Separation and Divorce When There is Domestic Violence

Reviewed July 2023

"Domestic violence" refers to many kinds of abuse committed by a member of a family, a household, or an intimate partner against another member of the family, household, or against the intimate partner. "Domestic violence" also refers to many forms of abuse committed by one person against another in certain dating relationships or engagements.

You can seek a court order to protect you if your abuser

  • harms you physically,
  • tries to harm you physically,
  • makes you afraid that serious physical harm is going to happen to you, or
  • threatens, pressures or forces you to have sex.

This court order is to protect you from further harm. It is called an "abuse prevention order," a "restraining order," or a "209A."

"Domestic violence" is sometimes called "battering," and it also refers to abusive patterns of power and control in family, household, and intimate partner relationships.

The American Bar Association says that "Domestic violence is a pattern of many behaviors directed at achieving and maintaining power and control over an intimate partner, such as physical violence, emotional abuse, isolation of the victim, economic abuse, intimidation, and coercion and threats."

Learn more about custody and domestic violence in the Domestic Violence section.

Learn more about Can the Other Parent Take Our Child? in the Domestic Violence section.

Learn about What if the Other Parent Tries to Control my Parenting? in the Domestic Violence section.

This article is Chapter 8 of Where Do We Go from Here?, a self-help “know your rights” manual designed to provide community legal education to victims and survivors of intimate partner violence, shelter and other intimate partner violence service provider staff, and other non-lawyers who have questions about getting out of and staying out of abusive situations.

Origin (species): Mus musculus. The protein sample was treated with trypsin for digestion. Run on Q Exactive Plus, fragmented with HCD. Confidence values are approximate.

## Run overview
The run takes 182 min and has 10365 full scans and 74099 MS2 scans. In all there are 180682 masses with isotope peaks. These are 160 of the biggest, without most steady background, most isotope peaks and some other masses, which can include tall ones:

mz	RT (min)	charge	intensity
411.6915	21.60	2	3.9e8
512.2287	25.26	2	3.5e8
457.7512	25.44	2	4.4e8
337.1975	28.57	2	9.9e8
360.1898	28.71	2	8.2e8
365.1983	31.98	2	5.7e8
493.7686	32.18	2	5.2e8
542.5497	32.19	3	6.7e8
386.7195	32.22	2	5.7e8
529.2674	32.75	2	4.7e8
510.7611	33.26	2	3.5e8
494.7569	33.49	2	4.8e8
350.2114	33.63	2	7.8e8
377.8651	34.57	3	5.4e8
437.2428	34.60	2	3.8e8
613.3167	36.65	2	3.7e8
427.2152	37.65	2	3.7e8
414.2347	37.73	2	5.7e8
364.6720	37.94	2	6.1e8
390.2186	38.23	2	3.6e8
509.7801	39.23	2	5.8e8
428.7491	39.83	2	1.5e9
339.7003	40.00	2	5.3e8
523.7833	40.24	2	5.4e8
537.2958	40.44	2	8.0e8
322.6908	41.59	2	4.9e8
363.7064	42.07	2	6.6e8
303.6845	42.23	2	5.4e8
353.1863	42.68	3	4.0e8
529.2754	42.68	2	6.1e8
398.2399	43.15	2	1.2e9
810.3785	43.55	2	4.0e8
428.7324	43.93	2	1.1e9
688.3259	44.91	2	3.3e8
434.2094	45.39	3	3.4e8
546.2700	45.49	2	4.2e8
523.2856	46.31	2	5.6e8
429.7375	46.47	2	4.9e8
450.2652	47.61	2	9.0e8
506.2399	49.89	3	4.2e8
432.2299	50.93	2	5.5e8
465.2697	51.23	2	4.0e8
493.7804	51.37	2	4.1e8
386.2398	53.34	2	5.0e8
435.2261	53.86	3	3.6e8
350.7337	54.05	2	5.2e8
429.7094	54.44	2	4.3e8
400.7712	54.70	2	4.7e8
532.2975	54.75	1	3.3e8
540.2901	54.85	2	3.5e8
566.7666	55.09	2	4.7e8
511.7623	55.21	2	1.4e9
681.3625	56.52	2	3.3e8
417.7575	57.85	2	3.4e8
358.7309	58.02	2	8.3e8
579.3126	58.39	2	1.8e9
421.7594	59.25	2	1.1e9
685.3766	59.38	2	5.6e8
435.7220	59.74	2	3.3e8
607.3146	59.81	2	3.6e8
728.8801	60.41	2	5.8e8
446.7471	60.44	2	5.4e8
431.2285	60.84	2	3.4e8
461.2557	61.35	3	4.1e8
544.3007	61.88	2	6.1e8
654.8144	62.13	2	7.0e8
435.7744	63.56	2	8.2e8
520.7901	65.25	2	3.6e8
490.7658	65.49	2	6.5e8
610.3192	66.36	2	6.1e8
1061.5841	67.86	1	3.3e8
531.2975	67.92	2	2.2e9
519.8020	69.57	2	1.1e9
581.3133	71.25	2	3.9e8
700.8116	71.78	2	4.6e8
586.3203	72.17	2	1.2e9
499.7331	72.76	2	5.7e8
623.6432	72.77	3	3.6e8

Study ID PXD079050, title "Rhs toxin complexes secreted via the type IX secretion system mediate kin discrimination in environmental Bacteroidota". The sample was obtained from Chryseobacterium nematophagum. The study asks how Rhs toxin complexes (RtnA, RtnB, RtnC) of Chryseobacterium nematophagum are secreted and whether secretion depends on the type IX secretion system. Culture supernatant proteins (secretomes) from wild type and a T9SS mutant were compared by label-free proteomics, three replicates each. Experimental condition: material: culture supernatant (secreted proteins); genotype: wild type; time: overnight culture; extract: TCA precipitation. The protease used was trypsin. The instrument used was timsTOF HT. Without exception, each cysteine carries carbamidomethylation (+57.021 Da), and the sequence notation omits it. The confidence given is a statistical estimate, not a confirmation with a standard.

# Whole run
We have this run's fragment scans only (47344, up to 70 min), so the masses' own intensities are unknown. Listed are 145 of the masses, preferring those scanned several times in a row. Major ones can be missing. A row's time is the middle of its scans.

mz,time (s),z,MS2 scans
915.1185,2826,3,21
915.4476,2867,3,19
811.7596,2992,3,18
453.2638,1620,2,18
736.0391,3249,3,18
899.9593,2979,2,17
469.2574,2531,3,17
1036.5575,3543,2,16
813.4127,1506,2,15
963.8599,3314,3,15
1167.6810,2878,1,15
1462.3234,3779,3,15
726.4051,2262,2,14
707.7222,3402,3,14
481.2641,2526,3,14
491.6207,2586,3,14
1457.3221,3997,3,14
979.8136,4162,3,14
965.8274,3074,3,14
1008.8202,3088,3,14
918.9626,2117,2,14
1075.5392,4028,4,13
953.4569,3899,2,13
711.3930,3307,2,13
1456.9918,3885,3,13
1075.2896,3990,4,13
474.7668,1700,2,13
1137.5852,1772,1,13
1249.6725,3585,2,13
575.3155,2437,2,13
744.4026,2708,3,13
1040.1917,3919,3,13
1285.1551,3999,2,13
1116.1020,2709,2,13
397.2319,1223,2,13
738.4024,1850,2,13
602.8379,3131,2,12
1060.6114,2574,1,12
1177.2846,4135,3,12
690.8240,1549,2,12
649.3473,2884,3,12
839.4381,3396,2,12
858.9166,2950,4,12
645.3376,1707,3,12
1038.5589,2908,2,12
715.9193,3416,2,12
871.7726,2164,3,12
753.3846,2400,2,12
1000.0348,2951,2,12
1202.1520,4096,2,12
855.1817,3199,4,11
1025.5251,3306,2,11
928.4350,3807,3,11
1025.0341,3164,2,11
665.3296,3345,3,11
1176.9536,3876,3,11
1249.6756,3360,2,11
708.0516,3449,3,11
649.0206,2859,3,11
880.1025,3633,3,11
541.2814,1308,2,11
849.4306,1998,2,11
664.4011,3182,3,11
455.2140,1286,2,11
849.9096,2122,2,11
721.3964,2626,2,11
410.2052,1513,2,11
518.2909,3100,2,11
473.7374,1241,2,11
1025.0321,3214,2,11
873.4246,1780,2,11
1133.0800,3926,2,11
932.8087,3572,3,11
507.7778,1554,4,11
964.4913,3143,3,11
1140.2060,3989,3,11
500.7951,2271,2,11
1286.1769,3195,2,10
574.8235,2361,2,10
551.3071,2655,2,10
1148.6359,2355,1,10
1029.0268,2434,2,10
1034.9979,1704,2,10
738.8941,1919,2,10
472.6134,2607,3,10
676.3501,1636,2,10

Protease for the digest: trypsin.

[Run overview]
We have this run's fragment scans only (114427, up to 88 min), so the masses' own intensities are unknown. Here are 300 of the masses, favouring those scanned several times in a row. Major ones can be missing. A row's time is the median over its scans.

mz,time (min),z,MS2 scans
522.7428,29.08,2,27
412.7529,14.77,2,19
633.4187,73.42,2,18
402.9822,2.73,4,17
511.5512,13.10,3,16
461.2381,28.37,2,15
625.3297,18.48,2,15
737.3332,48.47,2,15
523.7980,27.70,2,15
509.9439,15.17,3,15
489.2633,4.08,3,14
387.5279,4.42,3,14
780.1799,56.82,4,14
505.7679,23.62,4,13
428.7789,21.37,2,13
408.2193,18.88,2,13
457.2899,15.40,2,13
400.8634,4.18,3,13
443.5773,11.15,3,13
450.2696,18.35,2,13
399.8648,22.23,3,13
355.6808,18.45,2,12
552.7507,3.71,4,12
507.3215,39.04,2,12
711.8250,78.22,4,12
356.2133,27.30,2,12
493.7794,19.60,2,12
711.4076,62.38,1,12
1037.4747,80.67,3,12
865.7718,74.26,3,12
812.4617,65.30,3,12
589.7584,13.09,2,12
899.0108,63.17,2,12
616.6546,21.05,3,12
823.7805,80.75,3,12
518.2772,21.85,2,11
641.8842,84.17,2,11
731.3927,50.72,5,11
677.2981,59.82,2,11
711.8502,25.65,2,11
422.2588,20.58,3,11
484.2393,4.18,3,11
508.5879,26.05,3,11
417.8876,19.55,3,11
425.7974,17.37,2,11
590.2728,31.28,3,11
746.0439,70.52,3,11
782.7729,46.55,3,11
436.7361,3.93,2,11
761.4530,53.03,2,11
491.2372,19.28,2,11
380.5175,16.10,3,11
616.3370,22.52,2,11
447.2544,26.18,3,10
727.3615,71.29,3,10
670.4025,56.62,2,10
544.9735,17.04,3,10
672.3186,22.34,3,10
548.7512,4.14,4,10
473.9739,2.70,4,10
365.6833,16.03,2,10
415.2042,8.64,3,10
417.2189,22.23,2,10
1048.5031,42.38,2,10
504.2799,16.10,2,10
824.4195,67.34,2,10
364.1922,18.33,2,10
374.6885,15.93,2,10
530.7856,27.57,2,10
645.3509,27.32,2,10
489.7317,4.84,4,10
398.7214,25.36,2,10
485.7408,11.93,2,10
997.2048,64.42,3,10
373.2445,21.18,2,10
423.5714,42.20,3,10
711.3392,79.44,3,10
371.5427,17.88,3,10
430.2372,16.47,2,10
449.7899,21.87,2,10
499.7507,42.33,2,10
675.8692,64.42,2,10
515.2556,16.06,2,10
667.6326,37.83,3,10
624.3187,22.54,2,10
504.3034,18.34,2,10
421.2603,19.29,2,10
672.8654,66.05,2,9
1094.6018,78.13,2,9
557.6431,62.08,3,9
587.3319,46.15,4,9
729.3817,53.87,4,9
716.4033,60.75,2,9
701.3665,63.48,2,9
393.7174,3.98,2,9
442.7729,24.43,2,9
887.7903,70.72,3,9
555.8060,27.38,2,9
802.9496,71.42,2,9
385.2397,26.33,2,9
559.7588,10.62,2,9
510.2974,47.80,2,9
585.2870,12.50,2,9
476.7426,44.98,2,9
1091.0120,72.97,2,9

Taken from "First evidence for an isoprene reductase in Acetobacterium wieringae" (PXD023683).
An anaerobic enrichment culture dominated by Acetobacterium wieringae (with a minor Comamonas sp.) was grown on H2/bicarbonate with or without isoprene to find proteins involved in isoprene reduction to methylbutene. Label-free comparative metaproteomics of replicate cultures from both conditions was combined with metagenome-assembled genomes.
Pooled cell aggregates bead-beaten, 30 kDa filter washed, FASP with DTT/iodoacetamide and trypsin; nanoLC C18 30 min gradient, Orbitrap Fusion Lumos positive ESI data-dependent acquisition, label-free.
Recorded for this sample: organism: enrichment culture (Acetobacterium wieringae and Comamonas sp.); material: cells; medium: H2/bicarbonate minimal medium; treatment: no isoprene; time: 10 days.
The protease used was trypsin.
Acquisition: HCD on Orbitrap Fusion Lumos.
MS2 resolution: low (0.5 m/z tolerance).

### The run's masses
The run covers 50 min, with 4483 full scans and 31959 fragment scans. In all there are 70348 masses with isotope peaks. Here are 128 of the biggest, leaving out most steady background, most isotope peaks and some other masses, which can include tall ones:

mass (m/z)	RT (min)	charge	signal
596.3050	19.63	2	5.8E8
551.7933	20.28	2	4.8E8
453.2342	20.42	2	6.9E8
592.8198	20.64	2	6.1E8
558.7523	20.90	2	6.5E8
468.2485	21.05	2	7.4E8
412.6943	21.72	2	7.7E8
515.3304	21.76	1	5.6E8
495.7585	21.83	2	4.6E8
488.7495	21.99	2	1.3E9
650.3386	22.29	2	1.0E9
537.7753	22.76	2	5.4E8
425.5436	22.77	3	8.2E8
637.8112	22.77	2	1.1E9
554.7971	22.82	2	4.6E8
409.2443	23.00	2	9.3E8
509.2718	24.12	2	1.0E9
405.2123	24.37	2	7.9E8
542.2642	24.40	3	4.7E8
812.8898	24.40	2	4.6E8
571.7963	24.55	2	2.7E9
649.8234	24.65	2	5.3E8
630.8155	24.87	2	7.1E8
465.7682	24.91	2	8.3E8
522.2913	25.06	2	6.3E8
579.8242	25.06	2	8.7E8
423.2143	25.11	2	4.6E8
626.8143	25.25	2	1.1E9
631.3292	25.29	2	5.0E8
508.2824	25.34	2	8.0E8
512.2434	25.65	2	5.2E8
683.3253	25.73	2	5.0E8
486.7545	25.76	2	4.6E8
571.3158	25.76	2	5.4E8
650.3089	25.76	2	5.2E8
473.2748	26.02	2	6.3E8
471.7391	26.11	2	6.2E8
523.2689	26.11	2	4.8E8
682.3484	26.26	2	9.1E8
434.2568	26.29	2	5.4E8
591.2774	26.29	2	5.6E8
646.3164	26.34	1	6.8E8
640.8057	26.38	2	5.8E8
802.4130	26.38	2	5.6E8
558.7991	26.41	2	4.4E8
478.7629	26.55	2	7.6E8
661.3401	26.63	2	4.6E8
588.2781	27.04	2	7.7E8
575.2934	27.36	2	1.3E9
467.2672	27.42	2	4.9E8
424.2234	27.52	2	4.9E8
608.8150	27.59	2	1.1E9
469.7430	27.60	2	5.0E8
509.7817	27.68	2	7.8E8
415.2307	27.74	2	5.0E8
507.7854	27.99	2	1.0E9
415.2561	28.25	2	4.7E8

"Where Do We Go From Here?" was produced by Western Massachusetts Legal Services (now Community Legal Aid).

Produced by an AmeriCorps Project of Western Massachusetts Legal Services updated and revised Massachusetts Law Reform Institute
Reviewed August 2015

The main difference between separation and divorce is that divorce ends your marriage. Separation means you are still married, but you do not live with your spouse. You have to go to court to be divorced. You do not have to go to court to be separated.

What is a divorce?

divorce icon courtesy of

A divorce is a judgment of the Probate and Family Court that ends your marriage.
Divorce judgments also include:

If you and your spouse can agree about all of these things, you can write up an agreement and ask the judge to approve it.  If you can agree on some things but not on others, you will have a chance to tell the judge. The judge will decide the things that you and your spouse cannot agree on. She will review your agreements to be sure they are fair.  If you cannot agree on any of these things, the judge will decide all of them at a trial. You and your spouse will both get a chance to testify. You will also be able to show the court documents and have witnesses testify.   

Do I have to get a divorce if I want to live apart from my spouse?

No. You do not have to get a divorce if you want to live apart. You can stay married and live in different places. You do not have to go to court to be “legally separated” in Massachusetts. It is legal to live apart from your spouse.

You still have to make decisions about money, property, and child custody and support.  If you and your spouse cannot agree, you can ask the judge to decide these things in a Complaint for Separate Support or Complaint for Support.

What is the difference between a Judgment of Divorce and a Judgment of Separate Support?

The main difference between a Judgment of Divorce and a Judgment of Separate Support is that a Judgment of Divorce ends the marriage. A Judgment of Separate Support does not end the marriage.

A Judgment of Separate Support can include orders of support for you, child support, custody, parenting time, and visitation. It can also decide who gets to stay in your home and what happens to things like bank accounts and personal property. You can get this judgment and still stay legally married.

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